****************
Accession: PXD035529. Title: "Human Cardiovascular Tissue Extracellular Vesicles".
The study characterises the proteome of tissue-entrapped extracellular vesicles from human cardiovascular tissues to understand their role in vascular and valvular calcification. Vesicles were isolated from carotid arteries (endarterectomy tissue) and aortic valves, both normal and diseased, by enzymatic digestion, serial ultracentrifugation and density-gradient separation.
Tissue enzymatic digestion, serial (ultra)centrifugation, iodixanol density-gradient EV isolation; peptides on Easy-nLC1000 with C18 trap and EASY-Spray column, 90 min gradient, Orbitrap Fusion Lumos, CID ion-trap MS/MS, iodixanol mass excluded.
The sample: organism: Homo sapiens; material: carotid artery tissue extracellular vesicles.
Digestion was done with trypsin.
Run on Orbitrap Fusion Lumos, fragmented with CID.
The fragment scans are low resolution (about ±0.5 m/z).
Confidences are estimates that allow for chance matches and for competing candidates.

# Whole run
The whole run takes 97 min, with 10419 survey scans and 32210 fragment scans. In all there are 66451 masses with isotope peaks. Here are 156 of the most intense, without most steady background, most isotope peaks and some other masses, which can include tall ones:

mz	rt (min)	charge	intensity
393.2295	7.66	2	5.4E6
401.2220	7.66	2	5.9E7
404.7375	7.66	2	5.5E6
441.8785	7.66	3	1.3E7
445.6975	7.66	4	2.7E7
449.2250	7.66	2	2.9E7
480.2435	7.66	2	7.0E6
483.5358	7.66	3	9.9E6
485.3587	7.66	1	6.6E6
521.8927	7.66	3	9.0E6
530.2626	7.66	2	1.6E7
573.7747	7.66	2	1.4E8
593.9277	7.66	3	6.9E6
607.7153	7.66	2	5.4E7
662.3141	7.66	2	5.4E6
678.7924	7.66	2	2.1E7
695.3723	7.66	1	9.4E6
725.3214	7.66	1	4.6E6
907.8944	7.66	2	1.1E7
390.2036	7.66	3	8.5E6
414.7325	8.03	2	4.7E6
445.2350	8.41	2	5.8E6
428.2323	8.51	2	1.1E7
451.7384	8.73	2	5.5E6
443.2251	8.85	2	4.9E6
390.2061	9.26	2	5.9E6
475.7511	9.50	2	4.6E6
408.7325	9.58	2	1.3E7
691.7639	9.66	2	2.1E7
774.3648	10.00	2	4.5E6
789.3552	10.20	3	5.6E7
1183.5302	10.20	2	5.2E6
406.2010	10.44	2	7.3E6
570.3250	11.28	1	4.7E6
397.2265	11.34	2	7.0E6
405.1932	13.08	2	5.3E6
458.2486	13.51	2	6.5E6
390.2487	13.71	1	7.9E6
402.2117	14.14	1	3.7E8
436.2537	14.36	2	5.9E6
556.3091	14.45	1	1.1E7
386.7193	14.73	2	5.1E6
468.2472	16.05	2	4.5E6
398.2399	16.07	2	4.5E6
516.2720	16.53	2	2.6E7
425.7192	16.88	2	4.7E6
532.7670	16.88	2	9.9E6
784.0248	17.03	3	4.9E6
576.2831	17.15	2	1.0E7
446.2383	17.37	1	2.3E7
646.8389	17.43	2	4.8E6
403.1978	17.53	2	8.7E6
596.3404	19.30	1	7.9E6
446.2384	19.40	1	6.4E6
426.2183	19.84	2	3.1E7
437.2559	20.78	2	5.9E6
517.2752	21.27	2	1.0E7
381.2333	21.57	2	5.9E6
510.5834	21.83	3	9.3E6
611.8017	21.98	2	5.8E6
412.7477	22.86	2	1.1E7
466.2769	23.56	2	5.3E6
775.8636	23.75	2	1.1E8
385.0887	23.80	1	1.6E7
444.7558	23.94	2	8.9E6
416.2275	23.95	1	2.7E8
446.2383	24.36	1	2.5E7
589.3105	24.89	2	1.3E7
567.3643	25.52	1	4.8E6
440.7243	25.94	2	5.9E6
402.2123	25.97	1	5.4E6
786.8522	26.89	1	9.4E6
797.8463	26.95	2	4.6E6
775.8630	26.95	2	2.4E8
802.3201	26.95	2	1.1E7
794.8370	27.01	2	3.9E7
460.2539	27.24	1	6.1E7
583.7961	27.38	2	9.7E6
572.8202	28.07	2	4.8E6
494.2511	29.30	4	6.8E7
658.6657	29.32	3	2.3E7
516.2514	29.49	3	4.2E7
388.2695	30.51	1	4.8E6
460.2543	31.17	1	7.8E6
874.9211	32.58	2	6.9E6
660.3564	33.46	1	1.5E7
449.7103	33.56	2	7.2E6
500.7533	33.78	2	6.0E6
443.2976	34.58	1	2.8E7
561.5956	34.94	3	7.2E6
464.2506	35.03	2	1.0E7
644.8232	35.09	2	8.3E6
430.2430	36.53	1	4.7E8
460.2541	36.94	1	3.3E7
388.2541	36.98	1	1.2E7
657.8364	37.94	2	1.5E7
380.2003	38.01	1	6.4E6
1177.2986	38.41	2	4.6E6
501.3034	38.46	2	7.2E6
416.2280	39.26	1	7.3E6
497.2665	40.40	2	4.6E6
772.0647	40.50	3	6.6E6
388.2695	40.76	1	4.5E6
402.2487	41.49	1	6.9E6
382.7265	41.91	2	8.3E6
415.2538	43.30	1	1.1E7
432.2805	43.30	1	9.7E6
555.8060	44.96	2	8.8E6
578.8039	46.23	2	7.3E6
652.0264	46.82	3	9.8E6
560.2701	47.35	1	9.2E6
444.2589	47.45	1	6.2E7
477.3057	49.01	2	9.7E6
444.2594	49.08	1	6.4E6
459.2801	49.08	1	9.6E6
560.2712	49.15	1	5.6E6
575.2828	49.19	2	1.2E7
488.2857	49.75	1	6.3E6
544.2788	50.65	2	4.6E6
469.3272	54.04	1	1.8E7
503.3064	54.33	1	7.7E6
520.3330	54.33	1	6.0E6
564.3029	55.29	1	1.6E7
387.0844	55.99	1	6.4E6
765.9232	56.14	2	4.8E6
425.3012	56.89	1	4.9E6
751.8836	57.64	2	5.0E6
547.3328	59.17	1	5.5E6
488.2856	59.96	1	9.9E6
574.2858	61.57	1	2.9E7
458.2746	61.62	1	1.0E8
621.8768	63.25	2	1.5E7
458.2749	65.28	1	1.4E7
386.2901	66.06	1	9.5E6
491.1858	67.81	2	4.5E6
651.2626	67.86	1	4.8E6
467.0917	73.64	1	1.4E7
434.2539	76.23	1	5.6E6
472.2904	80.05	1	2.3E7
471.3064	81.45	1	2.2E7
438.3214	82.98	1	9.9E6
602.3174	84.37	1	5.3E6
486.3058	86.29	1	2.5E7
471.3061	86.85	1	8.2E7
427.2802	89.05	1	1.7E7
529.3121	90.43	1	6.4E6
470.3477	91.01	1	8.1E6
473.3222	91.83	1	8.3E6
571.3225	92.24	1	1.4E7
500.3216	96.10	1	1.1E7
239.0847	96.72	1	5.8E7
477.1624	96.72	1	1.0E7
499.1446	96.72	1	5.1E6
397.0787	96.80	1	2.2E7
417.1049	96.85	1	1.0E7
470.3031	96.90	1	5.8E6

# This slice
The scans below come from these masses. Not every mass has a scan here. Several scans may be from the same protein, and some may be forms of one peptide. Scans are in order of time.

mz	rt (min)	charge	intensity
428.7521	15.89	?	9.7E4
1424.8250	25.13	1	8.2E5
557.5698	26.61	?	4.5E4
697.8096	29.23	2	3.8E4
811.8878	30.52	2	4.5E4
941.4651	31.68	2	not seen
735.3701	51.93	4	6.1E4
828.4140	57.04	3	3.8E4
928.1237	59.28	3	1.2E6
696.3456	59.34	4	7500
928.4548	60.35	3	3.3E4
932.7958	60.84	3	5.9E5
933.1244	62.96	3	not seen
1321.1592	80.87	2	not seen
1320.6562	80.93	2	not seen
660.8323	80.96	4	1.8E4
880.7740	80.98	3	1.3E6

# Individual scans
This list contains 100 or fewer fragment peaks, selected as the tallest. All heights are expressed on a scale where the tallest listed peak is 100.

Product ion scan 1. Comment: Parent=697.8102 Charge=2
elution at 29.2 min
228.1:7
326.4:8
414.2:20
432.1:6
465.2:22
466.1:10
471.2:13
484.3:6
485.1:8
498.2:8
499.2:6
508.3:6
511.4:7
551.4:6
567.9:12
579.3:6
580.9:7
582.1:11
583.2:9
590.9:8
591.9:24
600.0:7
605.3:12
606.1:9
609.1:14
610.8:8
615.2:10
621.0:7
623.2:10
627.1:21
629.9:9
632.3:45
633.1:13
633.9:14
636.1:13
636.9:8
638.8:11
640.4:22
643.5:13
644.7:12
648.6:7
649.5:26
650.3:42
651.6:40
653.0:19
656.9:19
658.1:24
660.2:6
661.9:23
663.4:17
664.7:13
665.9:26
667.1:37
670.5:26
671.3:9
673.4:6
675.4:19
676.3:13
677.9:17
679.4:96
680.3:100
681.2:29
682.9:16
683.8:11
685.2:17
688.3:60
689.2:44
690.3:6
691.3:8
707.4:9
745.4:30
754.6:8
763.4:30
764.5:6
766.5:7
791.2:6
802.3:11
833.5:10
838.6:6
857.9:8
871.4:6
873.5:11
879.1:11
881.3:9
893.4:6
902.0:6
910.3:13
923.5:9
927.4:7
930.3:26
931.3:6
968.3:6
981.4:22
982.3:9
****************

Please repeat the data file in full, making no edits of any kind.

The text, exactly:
Accession: PXD035529. Title: "Human Cardiovascular Tissue Extracellular Vesicles".
The study characterises the proteome of tissue-entrapped extracellular vesicles from human cardiovascular tissues to understand their role in vascular and valvular calcification. Vesicles were isolated from carotid arteries (endarterectomy tissue) and aortic valves, both normal and diseased, by enzymatic digestion, serial ultracentrifugation and density-gradient separation.
Tissue enzymatic digestion, serial (ultra)centrifugation, iodixanol density-gradient EV isolation; peptides on Easy-nLC1000 with C18 trap and EASY-Spray column, 90 min gradient, Orbitrap Fusion Lumos, CID ion-trap MS/MS, iodixanol mass excluded.
The sample: organism: Homo sapiens; material: carotid artery tissue extracellular vesicles.
Digestion was done with trypsin.
Run on Orbitrap Fusion Lumos, fragmented with CID.
The fragment scans are low resolution (about ±0.5 m/z).
Confidences are estimates that allow for chance matches and for competing candidates.

# Whole run
The whole run takes 97 min, with 10419 survey scans and 32210 fragment scans. In all there are 66451 masses with isotope peaks. Here are 156 of the most intense, without most steady background, most isotope peaks and some other masses, which can include tall ones:

mz	rt (min)	charge	intensity
393.2295	7.66	2	5.4E6
401.2220	7.66	2	5.9E7
404.7375	7.66	2	5.5E6
441.8785	7.66	3	1.3E7
445.6975	7.66	4	2.7E7
449.2250	7.66	2	2.9E7
480.2435	7.66	2	7.0E6
483.5358	7.66	3	9.9E6
485.3587	7.66	1	6.6E6
521.8927	7.66	3	9.0E6
530.2626	7.66	2	1.6E7
573.7747	7.66	2	1.4E8
593.9277	7.66	3	6.9E6
607.7153	7.66	2	5.4E7
662.3141	7.66	2	5.4E6
678.7924	7.66	2	2.1E7
695.3723	7.66	1	9.4E6
725.3214	7.66	1	4.6E6
907.8944	7.66	2	1.1E7
390.2036	7.66	3	8.5E6
414.7325	8.03	2	4.7E6
445.2350	8.41	2	5.8E6
428.2323	8.51	2	1.1E7
451.7384	8.73	2	5.5E6
443.2251	8.85	2	4.9E6
390.2061	9.26	2	5.9E6
475.7511	9.50	2	4.6E6
408.7325	9.58	2	1.3E7
691.7639	9.66	2	2.1E7
774.3648	10.00	2	4.5E6
789.3552	10.20	3	5.6E7
1183.5302	10.20	2	5.2E6
406.2010	10.44	2	7.3E6
570.3250	11.28	1	4.7E6
397.2265	11.34	2	7.0E6
405.1932	13.08	2	5.3E6
458.2486	13.51	2	6.5E6
390.2487	13.71	1	7.9E6
402.2117	14.14	1	3.7E8
436.2537	14.36	2	5.9E6
556.3091	14.45	1	1.1E7
386.7193	14.73	2	5.1E6
468.2472	16.05	2	4.5E6
398.2399	16.07	2	4.5E6
516.2720	16.53	2	2.6E7
425.7192	16.88	2	4.7E6
532.7670	16.88	2	9.9E6
784.0248	17.03	3	4.9E6
576.2831	17.15	2	1.0E7
446.2383	17.37	1	2.3E7
646.8389	17.43	2	4.8E6
403.1978	17.53	2	8.7E6
596.3404	19.30	1	7.9E6
446.2384	19.40	1	6.4E6
426.2183	19.84	2	3.1E7
437.2559	20.78	2	5.9E6
517.2752	21.27	2	1.0E7
381.2333	21.57	2	5.9E6
510.5834	21.83	3	9.3E6
611.8017	21.98	2	5.8E6
412.7477	22.86	2	1.1E7
466.2769	23.56	2	5.3E6
775.8636	23.75	2	1.1E8
385.0887	23.80	1	1.6E7
444.7558	23.94	2	8.9E6
416.2275	23.95	1	2.7E8
446.2383	24.36	1	2.5E7
589.3105	24.89	2	1.3E7
567.3643	25.52	1	4.8E6
440.7243	25.94	2	5.9E6
402.2123	25.97	1	5.4E6
786.8522	26.89	1	9.4E6
797.8463	26.95	2	4.6E6
775.8630	26.95	2	2.4E8
802.3201	26.95	2	1.1E7
794.8370	27.01	2	3.9E7
460.2539	27.24	1	6.1E7
583.7961	27.38	2	9.7E6
572.8202	28.07	2	4.8E6
494.2511	29.30	4	6.8E7
658.6657	29.32	3	2.3E7
516.2514	29.49	3	4.2E7
388.2695	30.51	1	4.8E6
460.2543	31.17	1	7.8E6
874.9211	32.58	2	6.9E6
660.3564	33.46	1	1.5E7
449.7103	33.56	2	7.2E6
500.7533	33.78	2	6.0E6
443.2976	34.58	1	2.8E7
561.5956	34.94	3	7.2E6
464.2506	35.03	2	1.0E7
644.8232	35.09	2	8.3E6
430.2430	36.53	1	4.7E8
460.2541	36.94	1	3.3E7
388.2541	36.98	1	1.2E7
657.8364	37.94	2	1.5E7
380.2003	38.01	1	6.4E6
1177.2986	38.41	2	4.6E6
501.3034	38.46	2	7.2E6
416.2280	39.26	1	7.3E6
497.2665	40.40	2	4.6E6
772.0647	40.50	3	6.6E6
388.2695	40.76	1	4.5E6
402.2487	41.49	1	6.9E6
382.7265	41.91	2	8.3E6
415.2538	43.30	1	1.1E7
432.2805	43.30	1	9.7E6
555.8060	44.96	2	8.8E6
578.8039	46.23	2	7.3E6
652.0264	46.82	3	9.8E6
560.2701	47.35	1	9.2E6
444.2589	47.45	1	6.2E7
477.3057	49.01	2	9.7E6
444.2594	49.08	1	6.4E6
459.2801	49.08	1	9.6E6
560.2712	49.15	1	5.6E6
575.2828	49.19	2	1.2E7
488.2857	49.75	1	6.3E6
544.2788	50.65	2	4.6E6
469.3272	54.04	1	1.8E7
503.3064	54.33	1	7.7E6
520.3330	54.33	1	6.0E6
564.3029	55.29	1	1.6E7
387.0844	55.99	1	6.4E6
765.9232	56.14	2	4.8E6
425.3012	56.89	1	4.9E6
751.8836	57.64	2	5.0E6
547.3328	59.17	1	5.5E6
488.2856	59.96	1	9.9E6
574.2858	61.57	1	2.9E7
458.2746	61.62	1	1.0E8
621.8768	63.25	2	1.5E7
458.2749	65.28	1	1.4E7
386.2901	66.06	1	9.5E6
491.1858	67.81	2	4.5E6
651.2626	67.86	1	4.8E6
467.0917	73.64	1	1.4E7
434.2539	76.23	1	5.6E6
472.2904	80.05	1	2.3E7
471.3064	81.45	1	2.2E7
438.3214	82.98	1	9.9E6
602.3174	84.37	1	5.3E6
486.3058	86.29	1	2.5E7
471.3061	86.85	1	8.2E7
427.2802	89.05	1	1.7E7
529.3121	90.43	1	6.4E6
470.3477	91.01	1	8.1E6
473.3222	91.83	1	8.3E6
571.3225	92.24	1	1.4E7
500.3216	96.10	1	1.1E7
239.0847	96.72	1	5.8E7
477.1624	96.72	1	1.0E7
499.1446	96.72	1	5.1E6
397.0787	96.80	1	2.2E7
417.1049	96.85	1	1.0E7
470.3031	96.90	1	5.8E6

# This slice
The scans below come from these masses. Not every mass has a scan here. Several scans may be from the same protein, and some may be forms of one peptide. Scans are in order of time.

mz	rt (min)	charge	intensity
428.7521	15.89	?	9.7E4
1424.8250	25.13	1	8.2E5
557.5698	26.61	?	4.5E4
697.8096	29.23	2	3.8E4
811.8878	30.52	2	4.5E4
941.4651	31.68	2	not seen
735.3701	51.93	4	6.1E4
828.4140	57.04	3	3.8E4
928.1237	59.28	3	1.2E6
696.3456	59.34	4	7500
928.4548	60.35	3	3.3E4
932.7958	60.84	3	5.9E5
933.1244	62.96	3	not seen
1321.1592	80.87	2	not seen
1320.6562	80.93	2	not seen
660.8323	80.96	4	1.8E4
880.7740	80.98	3	1.3E6

# Individual scans
This list contains 100 or fewer fragment peaks, selected as the tallest. All heights are expressed on a scale where the tallest listed peak is 100.

Product ion scan 1. Comment: Parent=697.8102 Charge=2
elution at 29.2 min
228.1:7
326.4:8
414.2:20
432.1:6
465.2:22
466.1:10
471.2:13
484.3:6
485.1:8
498.2:8
499.2:6
508.3:6
511.4:7
551.4:6
567.9:12
579.3:6
580.9:7
582.1:11
583.2:9
590.9:8
591.9:24
600.0:7
605.3:12
606.1:9
609.1:14
610.8:8
615.2:10
621.0:7
623.2:10
627.1:21
629.9:9
632.3:45
633.1:13
633.9:14
636.1:13
636.9:8
638.8:11
640.4:22
643.5:13
644.7:12
648.6:7
649.5:26
650.3:42
651.6:40
653.0:19
656.9:19
658.1:24
660.2:6
661.9:23
663.4:17
664.7:13
665.9:26
667.1:37
670.5:26
671.3:9
673.4:6
675.4:19
676.3:13
677.9:17
679.4:96
680.3:100
681.2:29
682.9:16
683.8:11
685.2:17
688.3:60
689.2:44
690.3:6
691.3:8
707.4:9
745.4:30
754.6:8
763.4:30
764.5:6
766.5:7
791.2:6
802.3:11
833.5:10
838.6:6
857.9:8
871.4:6
873.5:11
879.1:11
881.3:9
893.4:6
902.0:6
910.3:13
923.5:9
927.4:7
930.3:26
931.3:6
968.3:6
981.4:22
982.3:9